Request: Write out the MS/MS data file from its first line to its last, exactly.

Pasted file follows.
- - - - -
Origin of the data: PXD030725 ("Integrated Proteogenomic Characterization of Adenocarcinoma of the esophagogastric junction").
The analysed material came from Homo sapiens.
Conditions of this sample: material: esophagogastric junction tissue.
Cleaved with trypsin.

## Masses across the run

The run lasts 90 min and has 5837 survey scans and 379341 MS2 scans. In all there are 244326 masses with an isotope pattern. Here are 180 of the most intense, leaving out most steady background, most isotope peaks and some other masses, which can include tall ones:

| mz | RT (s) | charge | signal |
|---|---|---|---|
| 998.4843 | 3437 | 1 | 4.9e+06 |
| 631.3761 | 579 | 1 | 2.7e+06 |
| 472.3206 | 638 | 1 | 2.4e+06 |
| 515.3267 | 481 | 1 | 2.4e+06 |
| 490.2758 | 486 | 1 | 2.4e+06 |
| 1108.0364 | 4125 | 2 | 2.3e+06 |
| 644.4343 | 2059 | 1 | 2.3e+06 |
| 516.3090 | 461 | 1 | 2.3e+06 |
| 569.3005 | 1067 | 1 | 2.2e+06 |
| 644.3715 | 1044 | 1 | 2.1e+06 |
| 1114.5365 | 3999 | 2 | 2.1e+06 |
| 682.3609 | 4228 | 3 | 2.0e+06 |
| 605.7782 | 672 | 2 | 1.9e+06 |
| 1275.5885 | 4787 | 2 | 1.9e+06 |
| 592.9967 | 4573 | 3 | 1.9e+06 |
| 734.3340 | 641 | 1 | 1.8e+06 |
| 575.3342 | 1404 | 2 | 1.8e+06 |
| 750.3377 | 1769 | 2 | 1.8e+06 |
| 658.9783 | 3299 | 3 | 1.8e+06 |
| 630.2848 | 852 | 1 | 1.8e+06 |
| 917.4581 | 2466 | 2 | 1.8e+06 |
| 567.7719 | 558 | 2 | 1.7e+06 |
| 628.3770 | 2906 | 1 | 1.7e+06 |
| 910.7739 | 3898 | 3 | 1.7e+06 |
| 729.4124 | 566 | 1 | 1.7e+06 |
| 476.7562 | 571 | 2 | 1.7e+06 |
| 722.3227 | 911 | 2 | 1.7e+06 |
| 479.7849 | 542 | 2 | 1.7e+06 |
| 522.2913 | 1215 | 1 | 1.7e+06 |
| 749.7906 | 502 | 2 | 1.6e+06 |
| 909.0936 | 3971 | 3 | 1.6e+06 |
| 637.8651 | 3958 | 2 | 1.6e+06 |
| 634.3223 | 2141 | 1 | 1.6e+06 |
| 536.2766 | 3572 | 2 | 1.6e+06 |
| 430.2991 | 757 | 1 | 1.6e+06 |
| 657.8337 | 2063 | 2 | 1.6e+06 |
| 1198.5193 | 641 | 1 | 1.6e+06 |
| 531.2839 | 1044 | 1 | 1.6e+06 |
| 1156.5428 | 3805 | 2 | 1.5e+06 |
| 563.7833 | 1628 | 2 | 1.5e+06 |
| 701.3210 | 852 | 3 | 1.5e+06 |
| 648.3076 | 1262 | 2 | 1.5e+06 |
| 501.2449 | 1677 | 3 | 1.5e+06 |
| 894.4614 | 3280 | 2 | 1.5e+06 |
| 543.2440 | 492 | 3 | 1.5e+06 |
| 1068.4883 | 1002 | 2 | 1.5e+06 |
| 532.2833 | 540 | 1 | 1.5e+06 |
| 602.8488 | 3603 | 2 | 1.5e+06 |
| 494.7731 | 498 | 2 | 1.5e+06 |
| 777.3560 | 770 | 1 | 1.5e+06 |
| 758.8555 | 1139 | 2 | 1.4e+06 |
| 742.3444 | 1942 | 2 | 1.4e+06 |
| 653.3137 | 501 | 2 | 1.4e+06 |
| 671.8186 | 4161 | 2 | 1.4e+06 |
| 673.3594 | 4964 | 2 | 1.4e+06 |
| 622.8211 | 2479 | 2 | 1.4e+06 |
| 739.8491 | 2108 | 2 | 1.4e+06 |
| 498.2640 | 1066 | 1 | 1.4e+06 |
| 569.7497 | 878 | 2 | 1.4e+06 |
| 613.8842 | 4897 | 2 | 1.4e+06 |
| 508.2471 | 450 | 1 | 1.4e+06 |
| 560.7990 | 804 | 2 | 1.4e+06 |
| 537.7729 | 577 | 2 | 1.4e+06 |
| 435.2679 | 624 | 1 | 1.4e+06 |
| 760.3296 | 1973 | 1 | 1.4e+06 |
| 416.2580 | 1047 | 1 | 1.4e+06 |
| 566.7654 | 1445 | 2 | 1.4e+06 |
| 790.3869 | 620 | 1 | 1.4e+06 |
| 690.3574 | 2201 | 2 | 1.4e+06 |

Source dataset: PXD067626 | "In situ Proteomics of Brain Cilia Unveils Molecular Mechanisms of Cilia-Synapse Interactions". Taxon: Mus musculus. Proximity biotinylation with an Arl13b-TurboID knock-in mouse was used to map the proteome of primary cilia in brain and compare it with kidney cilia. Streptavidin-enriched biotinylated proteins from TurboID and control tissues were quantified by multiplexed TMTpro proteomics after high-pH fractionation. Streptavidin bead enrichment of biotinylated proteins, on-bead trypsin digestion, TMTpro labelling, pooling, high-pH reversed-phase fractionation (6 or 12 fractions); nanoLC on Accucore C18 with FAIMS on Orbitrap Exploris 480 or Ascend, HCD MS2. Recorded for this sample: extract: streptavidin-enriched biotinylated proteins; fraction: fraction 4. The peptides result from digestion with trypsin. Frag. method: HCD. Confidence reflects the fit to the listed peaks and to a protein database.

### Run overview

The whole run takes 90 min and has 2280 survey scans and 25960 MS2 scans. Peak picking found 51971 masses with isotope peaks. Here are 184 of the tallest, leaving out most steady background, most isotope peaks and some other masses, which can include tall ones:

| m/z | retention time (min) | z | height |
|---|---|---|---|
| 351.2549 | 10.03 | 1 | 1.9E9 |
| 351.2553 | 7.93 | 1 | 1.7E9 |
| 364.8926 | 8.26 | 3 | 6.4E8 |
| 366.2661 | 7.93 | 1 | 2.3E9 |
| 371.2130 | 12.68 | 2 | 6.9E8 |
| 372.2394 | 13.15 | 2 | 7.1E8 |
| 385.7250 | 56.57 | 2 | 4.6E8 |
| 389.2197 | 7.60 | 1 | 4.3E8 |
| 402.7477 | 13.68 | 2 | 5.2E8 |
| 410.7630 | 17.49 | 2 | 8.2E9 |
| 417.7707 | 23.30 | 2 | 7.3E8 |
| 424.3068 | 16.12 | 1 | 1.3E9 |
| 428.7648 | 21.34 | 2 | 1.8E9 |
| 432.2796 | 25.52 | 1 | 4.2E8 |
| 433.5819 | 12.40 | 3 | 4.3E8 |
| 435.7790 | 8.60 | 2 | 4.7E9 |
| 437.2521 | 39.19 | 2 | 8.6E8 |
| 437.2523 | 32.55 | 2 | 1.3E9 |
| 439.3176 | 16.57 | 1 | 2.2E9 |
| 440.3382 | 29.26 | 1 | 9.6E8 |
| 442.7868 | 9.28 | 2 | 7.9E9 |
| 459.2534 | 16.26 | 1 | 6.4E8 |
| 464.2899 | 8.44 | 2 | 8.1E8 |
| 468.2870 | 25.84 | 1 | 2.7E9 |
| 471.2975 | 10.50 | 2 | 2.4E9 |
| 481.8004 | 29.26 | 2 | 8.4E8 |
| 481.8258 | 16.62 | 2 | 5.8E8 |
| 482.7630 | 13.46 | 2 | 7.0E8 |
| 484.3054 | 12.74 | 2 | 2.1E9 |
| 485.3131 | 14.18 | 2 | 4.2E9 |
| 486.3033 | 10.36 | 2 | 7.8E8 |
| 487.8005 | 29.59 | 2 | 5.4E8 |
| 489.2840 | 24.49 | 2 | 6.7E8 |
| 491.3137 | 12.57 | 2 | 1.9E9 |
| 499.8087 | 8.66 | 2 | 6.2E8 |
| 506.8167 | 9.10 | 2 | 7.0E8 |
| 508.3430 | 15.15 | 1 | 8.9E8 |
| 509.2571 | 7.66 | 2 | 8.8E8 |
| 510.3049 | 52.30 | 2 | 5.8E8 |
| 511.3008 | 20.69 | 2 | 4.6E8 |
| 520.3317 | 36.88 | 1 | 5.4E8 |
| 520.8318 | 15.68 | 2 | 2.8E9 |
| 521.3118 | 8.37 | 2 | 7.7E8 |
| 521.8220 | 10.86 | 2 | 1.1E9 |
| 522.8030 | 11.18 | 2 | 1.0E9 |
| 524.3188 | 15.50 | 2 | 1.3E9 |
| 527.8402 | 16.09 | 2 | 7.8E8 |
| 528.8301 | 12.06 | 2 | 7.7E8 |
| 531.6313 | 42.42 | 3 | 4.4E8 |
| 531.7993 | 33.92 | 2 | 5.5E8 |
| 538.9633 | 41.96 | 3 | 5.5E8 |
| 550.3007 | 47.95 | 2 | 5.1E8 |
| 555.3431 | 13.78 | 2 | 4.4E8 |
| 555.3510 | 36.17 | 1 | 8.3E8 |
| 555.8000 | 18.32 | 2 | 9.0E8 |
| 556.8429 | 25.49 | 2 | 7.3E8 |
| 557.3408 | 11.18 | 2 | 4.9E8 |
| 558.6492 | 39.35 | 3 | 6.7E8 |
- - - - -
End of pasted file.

Origin of the data: PXD030725 ("Integrated Proteogenomic Characterization of Adenocarcinoma of the esophagogastric junction").
The analysed material came from Homo sapiens.
Conditions of this sample: material: esophagogastric junction tissue.
Cleaved with trypsin.

## Masses across the run

The run lasts 90 min and has 5837 survey scans and 379341 MS2 scans. In all there are 244326 masses with an isotope pattern. Here are 180 of the most intense, leaving out most steady background, most isotope peaks and some other masses, which can include tall ones:

| mz | RT (s) | charge | signal |
|---|---|---|---|
| 998.4843 | 3437 | 1 | 4.9e+06 |
| 631.3761 | 579 | 1 | 2.7e+06 |
| 472.3206 | 638 | 1 | 2.4e+06 |
| 515.3267 | 481 | 1 | 2.4e+06 |
| 490.2758 | 486 | 1 | 2.4e+06 |
| 1108.0364 | 4125 | 2 | 2.3e+06 |
| 644.4343 | 2059 | 1 | 2.3e+06 |
| 516.3090 | 461 | 1 | 2.3e+06 |
| 569.3005 | 1067 | 1 | 2.2e+06 |
| 644.3715 | 1044 | 1 | 2.1e+06 |
| 1114.5365 | 3999 | 2 | 2.1e+06 |
| 682.3609 | 4228 | 3 | 2.0e+06 |
| 605.7782 | 672 | 2 | 1.9e+06 |
| 1275.5885 | 4787 | 2 | 1.9e+06 |
| 592.9967 | 4573 | 3 | 1.9e+06 |
| 734.3340 | 641 | 1 | 1.8e+06 |
| 575.3342 | 1404 | 2 | 1.8e+06 |
| 750.3377 | 1769 | 2 | 1.8e+06 |
| 658.9783 | 3299 | 3 | 1.8e+06 |
| 630.2848 | 852 | 1 | 1.8e+06 |
| 917.4581 | 2466 | 2 | 1.8e+06 |
| 567.7719 | 558 | 2 | 1.7e+06 |
| 628.3770 | 2906 | 1 | 1.7e+06 |
| 910.7739 | 3898 | 3 | 1.7e+06 |
| 729.4124 | 566 | 1 | 1.7e+06 |
| 476.7562 | 571 | 2 | 1.7e+06 |
| 722.3227 | 911 | 2 | 1.7e+06 |
| 479.7849 | 542 | 2 | 1.7e+06 |
| 522.2913 | 1215 | 1 | 1.7e+06 |
| 749.7906 | 502 | 2 | 1.6e+06 |
| 909.0936 | 3971 | 3 | 1.6e+06 |
| 637.8651 | 3958 | 2 | 1.6e+06 |
| 634.3223 | 2141 | 1 | 1.6e+06 |
| 536.2766 | 3572 | 2 | 1.6e+06 |
| 430.2991 | 757 | 1 | 1.6e+06 |
| 657.8337 | 2063 | 2 | 1.6e+06 |
| 1198.5193 | 641 | 1 | 1.6e+06 |
| 531.2839 | 1044 | 1 | 1.6e+06 |
| 1156.5428 | 3805 | 2 | 1.5e+06 |
| 563.7833 | 1628 | 2 | 1.5e+06 |
| 701.3210 | 852 | 3 | 1.5e+06 |
| 648.3076 | 1262 | 2 | 1.5e+06 |
| 501.2449 | 1677 | 3 | 1.5e+06 |
| 894.4614 | 3280 | 2 | 1.5e+06 |
| 543.2440 | 492 | 3 | 1.5e+06 |
| 1068.4883 | 1002 | 2 | 1.5e+06 |
| 532.2833 | 540 | 1 | 1.5e+06 |
| 602.8488 | 3603 | 2 | 1.5e+06 |
| 494.7731 | 498 | 2 | 1.5e+06 |
| 777.3560 | 770 | 1 | 1.5e+06 |
| 758.8555 | 1139 | 2 | 1.4e+06 |
| 742.3444 | 1942 | 2 | 1.4e+06 |
| 653.3137 | 501 | 2 | 1.4e+06 |
| 671.8186 | 4161 | 2 | 1.4e+06 |
| 673.3594 | 4964 | 2 | 1.4e+06 |
| 622.8211 | 2479 | 2 | 1.4e+06 |
| 739.8491 | 2108 | 2 | 1.4e+06 |
| 498.2640 | 1066 | 1 | 1.4e+06 |
| 569.7497 | 878 | 2 | 1.4e+06 |
| 613.8842 | 4897 | 2 | 1.4e+06 |
| 508.2471 | 450 | 1 | 1.4e+06 |
| 560.7990 | 804 | 2 | 1.4e+06 |
| 537.7729 | 577 | 2 | 1.4e+06 |
| 435.2679 | 624 | 1 | 1.4e+06 |
| 760.3296 | 1973 | 1 | 1.4e+06 |
| 416.2580 | 1047 | 1 | 1.4e+06 |
| 566.7654 | 1445 | 2 | 1.4e+06 |
| 790.3869 | 620 | 1 | 1.4e+06 |
| 690.3574 | 2201 | 2 | 1.4e+06 |

Source dataset: PXD067626 | "In situ Proteomics of Brain Cilia Unveils Molecular Mechanisms of Cilia-Synapse Interactions". Taxon: Mus musculus. Proximity biotinylation with an Arl13b-TurboID knock-in mouse was used to map the proteome of primary cilia in brain and compare it with kidney cilia. Streptavidin-enriched biotinylated proteins from TurboID and control tissues were quantified by multiplexed TMTpro proteomics after high-pH fractionation. Streptavidin bead enrichment of biotinylated proteins, on-bead trypsin digestion, TMTpro labelling, pooling, high-pH reversed-phase fractionation (6 or 12 fractions); nanoLC on Accucore C18 with FAIMS on Orbitrap Exploris 480 or Ascend, HCD MS2. Recorded for this sample: extract: streptavidin-enriched biotinylated proteins; fraction: fraction 4. The peptides result from digestion with trypsin. Frag. method: HCD. Confidence reflects the fit to the listed peaks and to a protein database.

### Run overview

The whole run takes 90 min and has 2280 survey scans and 25960 MS2 scans. Peak picking found 51971 masses with isotope peaks. Here are 184 of the tallest, leaving out most steady background, most isotope peaks and some other masses, which can include tall ones:

| m/z | retention time (min) | z | height |
|---|---|---|---|
| 351.2549 | 10.03 | 1 | 1.9E9 |
| 351.2553 | 7.93 | 1 | 1.7E9 |
| 364.8926 | 8.26 | 3 | 6.4E8 |
| 366.2661 | 7.93 | 1 | 2.3E9 |
| 371.2130 | 12.68 | 2 | 6.9E8 |
| 372.2394 | 13.15 | 2 | 7.1E8 |
| 385.7250 | 56.57 | 2 | 4.6E8 |
| 389.2197 | 7.60 | 1 | 4.3E8 |
| 402.7477 | 13.68 | 2 | 5.2E8 |
| 410.7630 | 17.49 | 2 | 8.2E9 |
| 417.7707 | 23.30 | 2 | 7.3E8 |
| 424.3068 | 16.12 | 1 | 1.3E9 |
| 428.7648 | 21.34 | 2 | 1.8E9 |
| 432.2796 | 25.52 | 1 | 4.2E8 |
| 433.5819 | 12.40 | 3 | 4.3E8 |
| 435.7790 | 8.60 | 2 | 4.7E9 |
| 437.2521 | 39.19 | 2 | 8.6E8 |
| 437.2523 | 32.55 | 2 | 1.3E9 |
| 439.3176 | 16.57 | 1 | 2.2E9 |
| 440.3382 | 29.26 | 1 | 9.6E8 |
| 442.7868 | 9.28 | 2 | 7.9E9 |
| 459.2534 | 16.26 | 1 | 6.4E8 |
| 464.2899 | 8.44 | 2 | 8.1E8 |
| 468.2870 | 25.84 | 1 | 2.7E9 |
| 471.2975 | 10.50 | 2 | 2.4E9 |
| 481.8004 | 29.26 | 2 | 8.4E8 |
| 481.8258 | 16.62 | 2 | 5.8E8 |
| 482.7630 | 13.46 | 2 | 7.0E8 |
| 484.3054 | 12.74 | 2 | 2.1E9 |
| 485.3131 | 14.18 | 2 | 4.2E9 |
| 486.3033 | 10.36 | 2 | 7.8E8 |
| 487.8005 | 29.59 | 2 | 5.4E8 |
| 489.2840 | 24.49 | 2 | 6.7E8 |
| 491.3137 | 12.57 | 2 | 1.9E9 |
| 499.8087 | 8.66 | 2 | 6.2E8 |
| 506.8167 | 9.10 | 2 | 7.0E8 |
| 508.3430 | 15.15 | 1 | 8.9E8 |
| 509.2571 | 7.66 | 2 | 8.8E8 |
| 510.3049 | 52.30 | 2 | 5.8E8 |
| 511.3008 | 20.69 | 2 | 4.6E8 |
| 520.3317 | 36.88 | 1 | 5.4E8 |
| 520.8318 | 15.68 | 2 | 2.8E9 |
| 521.3118 | 8.37 | 2 | 7.7E8 |
| 521.8220 | 10.86 | 2 | 1.1E9 |
| 522.8030 | 11.18 | 2 | 1.0E9 |
| 524.3188 | 15.50 | 2 | 1.3E9 |
| 527.8402 | 16.09 | 2 | 7.8E8 |
| 528.8301 | 12.06 | 2 | 7.7E8 |
| 531.6313 | 42.42 | 3 | 4.4E8 |
| 531.7993 | 33.92 | 2 | 5.5E8 |
| 538.9633 | 41.96 | 3 | 5.5E8 |
| 550.3007 | 47.95 | 2 | 5.1E8 |
| 555.3431 | 13.78 | 2 | 4.4E8 |
| 555.3510 | 36.17 | 1 | 8.3E8 |
| 555.8000 | 18.32 | 2 | 9.0E8 |
| 556.8429 | 25.49 | 2 | 7.3E8 |
| 557.3408 | 11.18 | 2 | 4.9E8 |
| 558.6492 | 39.35 | 3 | 6.7E8 |